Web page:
Apr 14, 2009 | 3
North Korea says it's pulling out of disarmament talks and restarting its nuclear reactor, after its launch of a rocket that critics said was designed to test its long-range missile technology drew international outrage.
North Korea claimed it successfully launched the rocket on April 5, carrying a satellite into orbit for the purpose of exploring space. But the North American Aerospace Defense Command (NORAD) said it had launched a missile whose top stages and payload landed in the Pacific Ocean. The U.N. Security Council condemned the launch yesterday, prompting North Korea's declaration today. Over the course of six years, the country has participated in talks (stalled since last year) with five countries — the U.S., China, South Korea, Japan and Russia. The negotiations have led the country to disable some of its main nuclear reactor and to disclose some of its weapons program in exchange for fuel and food.
Apr 8, 2009
It's a busy time for nuclear-policy analysts: Just days after President Obama told a crowd of 20,000 in Prague that the U.S. had a “moral responsibility" to take the lead in ridding the world of nuclear weapons, two groups have come forward with their own blueprints for doing so.
A report from one group, instead of endorsing Obama’s first priority, the U.S. ratification of the Comprehensive Test Ban Treaty (CTBT), advocates a radical rethinking of American nuclear weapons policy. The other report recommends reducing the number of warheads in the U.S. nuclear arsenal to 500, down from today’s total of around 5,000.
Both reports come just days before a Congressionally mandated Commission on the Strategic Posture of the United States is scheduled to release a review of “nuclear weapons policy, strategy, and force structure.”
Apr 3, 2009 | 3
Even though heart attacks may not be deadly, they can leave your ticker damaged. The reason: they occur when blood flow to a section of heart muscle becomes blocked. If the flow of blood isn't restored quickly, a section of the heart muscle becomes damaged from the lack of oxygen and begins to die, weakening its ability to pump blood.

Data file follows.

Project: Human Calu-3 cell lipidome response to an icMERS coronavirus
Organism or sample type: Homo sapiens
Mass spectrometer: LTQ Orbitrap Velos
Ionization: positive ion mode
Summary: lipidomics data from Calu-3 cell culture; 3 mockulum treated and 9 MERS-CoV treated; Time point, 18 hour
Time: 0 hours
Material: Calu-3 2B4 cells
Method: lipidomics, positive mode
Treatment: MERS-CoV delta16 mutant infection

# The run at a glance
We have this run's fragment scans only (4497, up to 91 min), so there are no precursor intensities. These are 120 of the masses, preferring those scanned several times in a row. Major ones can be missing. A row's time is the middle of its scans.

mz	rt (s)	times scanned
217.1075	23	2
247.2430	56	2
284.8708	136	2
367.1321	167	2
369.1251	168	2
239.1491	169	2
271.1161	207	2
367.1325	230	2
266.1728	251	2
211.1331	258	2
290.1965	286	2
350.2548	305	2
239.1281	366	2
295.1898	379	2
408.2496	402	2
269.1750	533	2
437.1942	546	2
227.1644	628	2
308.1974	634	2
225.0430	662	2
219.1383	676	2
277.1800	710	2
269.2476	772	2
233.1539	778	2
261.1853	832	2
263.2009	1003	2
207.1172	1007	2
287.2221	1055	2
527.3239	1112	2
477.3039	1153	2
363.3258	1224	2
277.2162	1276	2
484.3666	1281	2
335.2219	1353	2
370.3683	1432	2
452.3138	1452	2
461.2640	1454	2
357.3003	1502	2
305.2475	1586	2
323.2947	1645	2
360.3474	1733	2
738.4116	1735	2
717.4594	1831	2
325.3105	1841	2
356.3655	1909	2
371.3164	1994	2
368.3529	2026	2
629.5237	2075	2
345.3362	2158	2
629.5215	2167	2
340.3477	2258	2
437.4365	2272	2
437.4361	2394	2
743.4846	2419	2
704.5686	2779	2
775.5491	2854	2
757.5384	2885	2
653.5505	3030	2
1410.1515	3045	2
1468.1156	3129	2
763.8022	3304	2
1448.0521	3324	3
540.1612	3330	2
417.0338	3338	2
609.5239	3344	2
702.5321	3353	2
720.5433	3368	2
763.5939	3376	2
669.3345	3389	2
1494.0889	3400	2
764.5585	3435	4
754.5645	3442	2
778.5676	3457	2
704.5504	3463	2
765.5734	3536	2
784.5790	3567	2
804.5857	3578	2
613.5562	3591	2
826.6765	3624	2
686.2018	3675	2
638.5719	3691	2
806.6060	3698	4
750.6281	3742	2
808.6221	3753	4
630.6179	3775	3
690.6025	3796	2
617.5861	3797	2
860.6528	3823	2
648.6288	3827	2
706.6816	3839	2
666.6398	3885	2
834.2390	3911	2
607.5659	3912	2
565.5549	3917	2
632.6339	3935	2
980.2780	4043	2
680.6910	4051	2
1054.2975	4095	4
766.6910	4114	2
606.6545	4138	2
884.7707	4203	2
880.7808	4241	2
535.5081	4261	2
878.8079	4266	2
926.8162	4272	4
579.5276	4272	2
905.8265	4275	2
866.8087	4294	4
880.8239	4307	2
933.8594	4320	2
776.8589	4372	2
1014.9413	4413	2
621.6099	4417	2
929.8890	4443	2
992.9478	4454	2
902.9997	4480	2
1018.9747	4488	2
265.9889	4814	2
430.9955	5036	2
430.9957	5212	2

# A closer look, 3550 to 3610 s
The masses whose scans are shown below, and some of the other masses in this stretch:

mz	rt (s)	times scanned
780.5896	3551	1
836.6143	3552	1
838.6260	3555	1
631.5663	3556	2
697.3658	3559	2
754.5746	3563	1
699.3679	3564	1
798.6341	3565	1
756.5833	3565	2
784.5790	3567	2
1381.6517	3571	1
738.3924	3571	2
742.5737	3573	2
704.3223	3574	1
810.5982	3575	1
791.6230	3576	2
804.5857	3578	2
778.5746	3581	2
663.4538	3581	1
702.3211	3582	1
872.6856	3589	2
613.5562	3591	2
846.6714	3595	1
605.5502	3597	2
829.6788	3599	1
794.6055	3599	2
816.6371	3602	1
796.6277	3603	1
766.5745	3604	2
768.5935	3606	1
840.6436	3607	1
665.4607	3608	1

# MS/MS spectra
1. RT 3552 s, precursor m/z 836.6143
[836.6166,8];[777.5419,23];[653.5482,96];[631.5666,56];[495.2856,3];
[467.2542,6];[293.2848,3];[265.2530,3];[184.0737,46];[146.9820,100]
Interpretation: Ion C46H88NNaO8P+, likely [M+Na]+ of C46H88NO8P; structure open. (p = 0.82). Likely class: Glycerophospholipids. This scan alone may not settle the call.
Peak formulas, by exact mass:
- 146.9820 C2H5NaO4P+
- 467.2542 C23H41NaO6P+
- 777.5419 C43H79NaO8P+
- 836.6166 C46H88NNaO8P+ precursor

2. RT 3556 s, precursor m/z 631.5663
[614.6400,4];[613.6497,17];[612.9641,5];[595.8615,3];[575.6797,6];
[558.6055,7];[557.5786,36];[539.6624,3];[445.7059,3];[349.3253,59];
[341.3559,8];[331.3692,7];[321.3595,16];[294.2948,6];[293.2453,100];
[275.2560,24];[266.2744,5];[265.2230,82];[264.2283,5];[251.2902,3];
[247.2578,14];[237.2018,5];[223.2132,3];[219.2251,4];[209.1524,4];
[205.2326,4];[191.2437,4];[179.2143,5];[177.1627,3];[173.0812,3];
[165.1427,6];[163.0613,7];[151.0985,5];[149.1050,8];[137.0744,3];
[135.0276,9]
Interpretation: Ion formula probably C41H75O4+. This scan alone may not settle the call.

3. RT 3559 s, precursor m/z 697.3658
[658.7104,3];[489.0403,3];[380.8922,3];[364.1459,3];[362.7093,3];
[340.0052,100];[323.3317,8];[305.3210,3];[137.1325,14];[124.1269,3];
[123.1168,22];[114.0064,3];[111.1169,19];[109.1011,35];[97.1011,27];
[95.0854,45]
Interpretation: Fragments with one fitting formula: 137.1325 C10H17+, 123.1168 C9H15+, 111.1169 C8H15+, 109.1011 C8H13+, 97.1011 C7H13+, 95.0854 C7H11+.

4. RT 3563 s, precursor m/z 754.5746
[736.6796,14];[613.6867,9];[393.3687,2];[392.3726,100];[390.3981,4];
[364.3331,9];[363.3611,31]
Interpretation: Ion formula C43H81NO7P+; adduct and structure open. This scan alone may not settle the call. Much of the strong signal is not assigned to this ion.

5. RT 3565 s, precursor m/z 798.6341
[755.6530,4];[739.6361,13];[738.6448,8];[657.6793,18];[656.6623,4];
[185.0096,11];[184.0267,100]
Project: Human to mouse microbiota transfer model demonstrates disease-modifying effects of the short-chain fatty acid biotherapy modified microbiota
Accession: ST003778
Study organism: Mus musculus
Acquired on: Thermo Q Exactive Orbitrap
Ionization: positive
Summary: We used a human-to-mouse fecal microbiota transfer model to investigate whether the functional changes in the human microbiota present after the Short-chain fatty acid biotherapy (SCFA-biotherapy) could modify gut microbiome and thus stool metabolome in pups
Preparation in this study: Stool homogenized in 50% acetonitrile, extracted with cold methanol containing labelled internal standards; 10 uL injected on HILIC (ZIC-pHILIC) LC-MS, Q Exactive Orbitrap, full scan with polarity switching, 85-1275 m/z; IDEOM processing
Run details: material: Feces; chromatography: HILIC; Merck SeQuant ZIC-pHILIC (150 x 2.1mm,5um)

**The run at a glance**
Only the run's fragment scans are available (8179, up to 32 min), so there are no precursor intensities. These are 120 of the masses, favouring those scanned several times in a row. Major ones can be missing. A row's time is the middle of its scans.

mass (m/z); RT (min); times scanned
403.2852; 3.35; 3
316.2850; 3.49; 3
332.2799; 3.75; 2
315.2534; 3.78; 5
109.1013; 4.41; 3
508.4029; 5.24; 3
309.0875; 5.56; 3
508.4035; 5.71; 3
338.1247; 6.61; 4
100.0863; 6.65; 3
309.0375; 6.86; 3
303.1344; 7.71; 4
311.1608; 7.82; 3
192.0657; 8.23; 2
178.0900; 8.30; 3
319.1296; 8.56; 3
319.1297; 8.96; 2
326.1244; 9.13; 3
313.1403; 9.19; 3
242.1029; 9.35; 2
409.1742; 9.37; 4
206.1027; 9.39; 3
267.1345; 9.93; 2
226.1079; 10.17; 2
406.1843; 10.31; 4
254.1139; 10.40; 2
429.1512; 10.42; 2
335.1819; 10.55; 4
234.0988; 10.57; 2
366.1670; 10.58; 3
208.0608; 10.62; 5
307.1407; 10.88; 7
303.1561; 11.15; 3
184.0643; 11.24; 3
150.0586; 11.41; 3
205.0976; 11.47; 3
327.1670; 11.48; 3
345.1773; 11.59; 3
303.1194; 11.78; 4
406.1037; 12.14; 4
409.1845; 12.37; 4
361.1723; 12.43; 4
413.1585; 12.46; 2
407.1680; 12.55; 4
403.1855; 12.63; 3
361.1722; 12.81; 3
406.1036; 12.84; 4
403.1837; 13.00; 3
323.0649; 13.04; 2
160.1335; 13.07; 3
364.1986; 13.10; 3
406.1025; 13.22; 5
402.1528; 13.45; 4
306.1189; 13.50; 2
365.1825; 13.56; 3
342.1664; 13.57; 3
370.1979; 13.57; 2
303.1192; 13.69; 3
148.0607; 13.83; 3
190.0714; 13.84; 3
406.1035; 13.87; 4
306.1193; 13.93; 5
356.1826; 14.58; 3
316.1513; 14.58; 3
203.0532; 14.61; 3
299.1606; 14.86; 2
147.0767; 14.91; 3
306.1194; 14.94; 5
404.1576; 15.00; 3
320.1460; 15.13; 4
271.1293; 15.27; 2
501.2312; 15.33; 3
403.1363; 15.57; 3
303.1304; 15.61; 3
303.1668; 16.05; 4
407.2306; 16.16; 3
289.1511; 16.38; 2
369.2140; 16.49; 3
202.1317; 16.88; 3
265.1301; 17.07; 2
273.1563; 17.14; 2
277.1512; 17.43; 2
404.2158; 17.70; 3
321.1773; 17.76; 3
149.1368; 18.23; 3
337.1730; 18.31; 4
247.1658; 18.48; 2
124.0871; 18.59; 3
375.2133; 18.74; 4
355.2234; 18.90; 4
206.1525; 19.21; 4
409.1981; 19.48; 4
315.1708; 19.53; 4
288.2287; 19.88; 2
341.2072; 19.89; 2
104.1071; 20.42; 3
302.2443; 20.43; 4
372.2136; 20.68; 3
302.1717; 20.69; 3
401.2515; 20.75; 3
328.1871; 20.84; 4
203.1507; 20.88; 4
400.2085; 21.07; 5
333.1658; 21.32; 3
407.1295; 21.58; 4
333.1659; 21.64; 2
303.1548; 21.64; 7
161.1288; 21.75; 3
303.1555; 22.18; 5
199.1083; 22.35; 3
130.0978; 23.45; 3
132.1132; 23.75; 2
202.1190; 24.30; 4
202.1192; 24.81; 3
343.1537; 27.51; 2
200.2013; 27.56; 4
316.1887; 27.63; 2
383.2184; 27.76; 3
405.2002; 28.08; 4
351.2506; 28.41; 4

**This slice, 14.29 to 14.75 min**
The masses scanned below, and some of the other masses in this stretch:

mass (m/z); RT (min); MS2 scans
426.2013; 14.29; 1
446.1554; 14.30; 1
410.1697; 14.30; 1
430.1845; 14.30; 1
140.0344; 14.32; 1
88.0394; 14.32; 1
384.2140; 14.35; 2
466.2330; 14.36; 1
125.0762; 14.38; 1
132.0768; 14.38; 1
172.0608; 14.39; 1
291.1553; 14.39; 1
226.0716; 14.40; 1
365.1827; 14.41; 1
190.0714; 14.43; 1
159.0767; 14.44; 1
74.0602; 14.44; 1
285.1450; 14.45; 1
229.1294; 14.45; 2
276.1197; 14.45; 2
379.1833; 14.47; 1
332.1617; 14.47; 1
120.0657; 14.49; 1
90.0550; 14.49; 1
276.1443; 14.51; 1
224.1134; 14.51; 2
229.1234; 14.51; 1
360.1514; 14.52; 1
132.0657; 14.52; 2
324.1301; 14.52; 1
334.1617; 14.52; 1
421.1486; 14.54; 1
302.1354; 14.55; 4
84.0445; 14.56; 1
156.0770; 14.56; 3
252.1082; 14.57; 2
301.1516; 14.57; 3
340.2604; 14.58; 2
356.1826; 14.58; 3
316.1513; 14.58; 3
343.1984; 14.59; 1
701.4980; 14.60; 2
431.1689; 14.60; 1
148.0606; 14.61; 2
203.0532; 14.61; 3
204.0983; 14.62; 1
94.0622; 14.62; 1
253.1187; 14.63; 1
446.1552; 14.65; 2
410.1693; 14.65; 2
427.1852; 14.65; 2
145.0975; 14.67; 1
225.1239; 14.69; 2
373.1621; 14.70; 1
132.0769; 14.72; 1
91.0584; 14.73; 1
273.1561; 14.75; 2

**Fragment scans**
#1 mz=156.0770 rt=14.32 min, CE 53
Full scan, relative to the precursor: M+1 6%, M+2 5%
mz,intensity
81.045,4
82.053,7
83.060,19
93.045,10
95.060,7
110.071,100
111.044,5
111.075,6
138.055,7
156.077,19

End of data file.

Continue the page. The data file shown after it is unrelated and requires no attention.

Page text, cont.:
Researchers have long wondered whether such damage could be reversed, that is, whether hobbled heart muscle cells could regenerate — potentially affecting the ability of scientists to hatch ways to repopulate damaged heart tissue. A study in Science today confirms that some heart muscle cells do, in fact, regenerate slowly over the course of a person's lifetime. Scientists from the Karolinska Institute in Sweden report that in early adulthood, we're continually renewing about 1 percent of our heart cells a year; that regeneration slows down, but it still occurs in old age, with a little less than half of 1 percent of cells regenerating at age 75. All told, we've renewed about 40 percent of our heart cells by age 70, neuroscientist Jonas Frisén told Science in a podcast.
Mar 25, 2009
France has established a $13.5 million (10 million euro) fund to compensate people who claimed they became sick as a result of its four decades of nuclear testing in Algeria and French Polynesia, government officials announced yesterday.
Some 150,000 people were "theoretically" exposed to radiation from the more than 200 tests conducted between 1960 and 1996, French Defense Minister Herve Morin told the French newspaper Le Figaro, according to the New York Times. Until now, France has denied the radiation released had caused a host of ills, including cancer, in residents in neighboring communities and workers who conducted the tests.
Dec 10, 2008 | 7
'Tis the season to get rid of nukes? In an effort to achieve world peace and lessen the growing threat of nuclear power, a nascent group including the likes of former President Jimmy Carter, former Soviet leader Mikhail Gorbachev, Bishop Desmond Tutu and Arab League Secretary General Amr Moussa this week launched a campaign calling for the elimination of nuclear weapons.
The new organization, Global Zero, is planning a grassroots effort to spur world powers to rid the planet of nukes over the next 25 years. Meeting yesterday and Monday in Paris, 100 past and current world leaders signed a declaration imploring the U.S. and Russia to slash their nuclear arsenals and for a system to be created to verify that countries are complying with non-proliferation treaties, according to the Associated Press.
Sep 30, 2008 | 2
If you thought the Cold War was over—that long nuclear standoff that shaped the last five decades of the 20th century—think again. Following his American counterpart, and perhaps prompted by new tensions over the war in Georgia and the agreement between the U.S. and Poland to deploy a missile defense system there, Russian president Dmitry Medvedev has announced plans to upgrade that country's "nuclear deterrent" by 2020.
It's part of a full upgrade for the Russian armed forces: more nuclear-powered subs, better bombs as well as their own "air and space defense network". "Star wars" has at last come to a galaxy not so far away.
The move prompted U.S. Secretary of State Condoleeza Rice to boast that the U.S. possesses an "extremely capable, robust, broad and indeed varied nuclear deterrent," according to an interview with Reuters. That no doubt includes not only the hit-or-miss missile defense effort but also plans to build new nuclear weapons and the industrial complex that develops and fabricates them.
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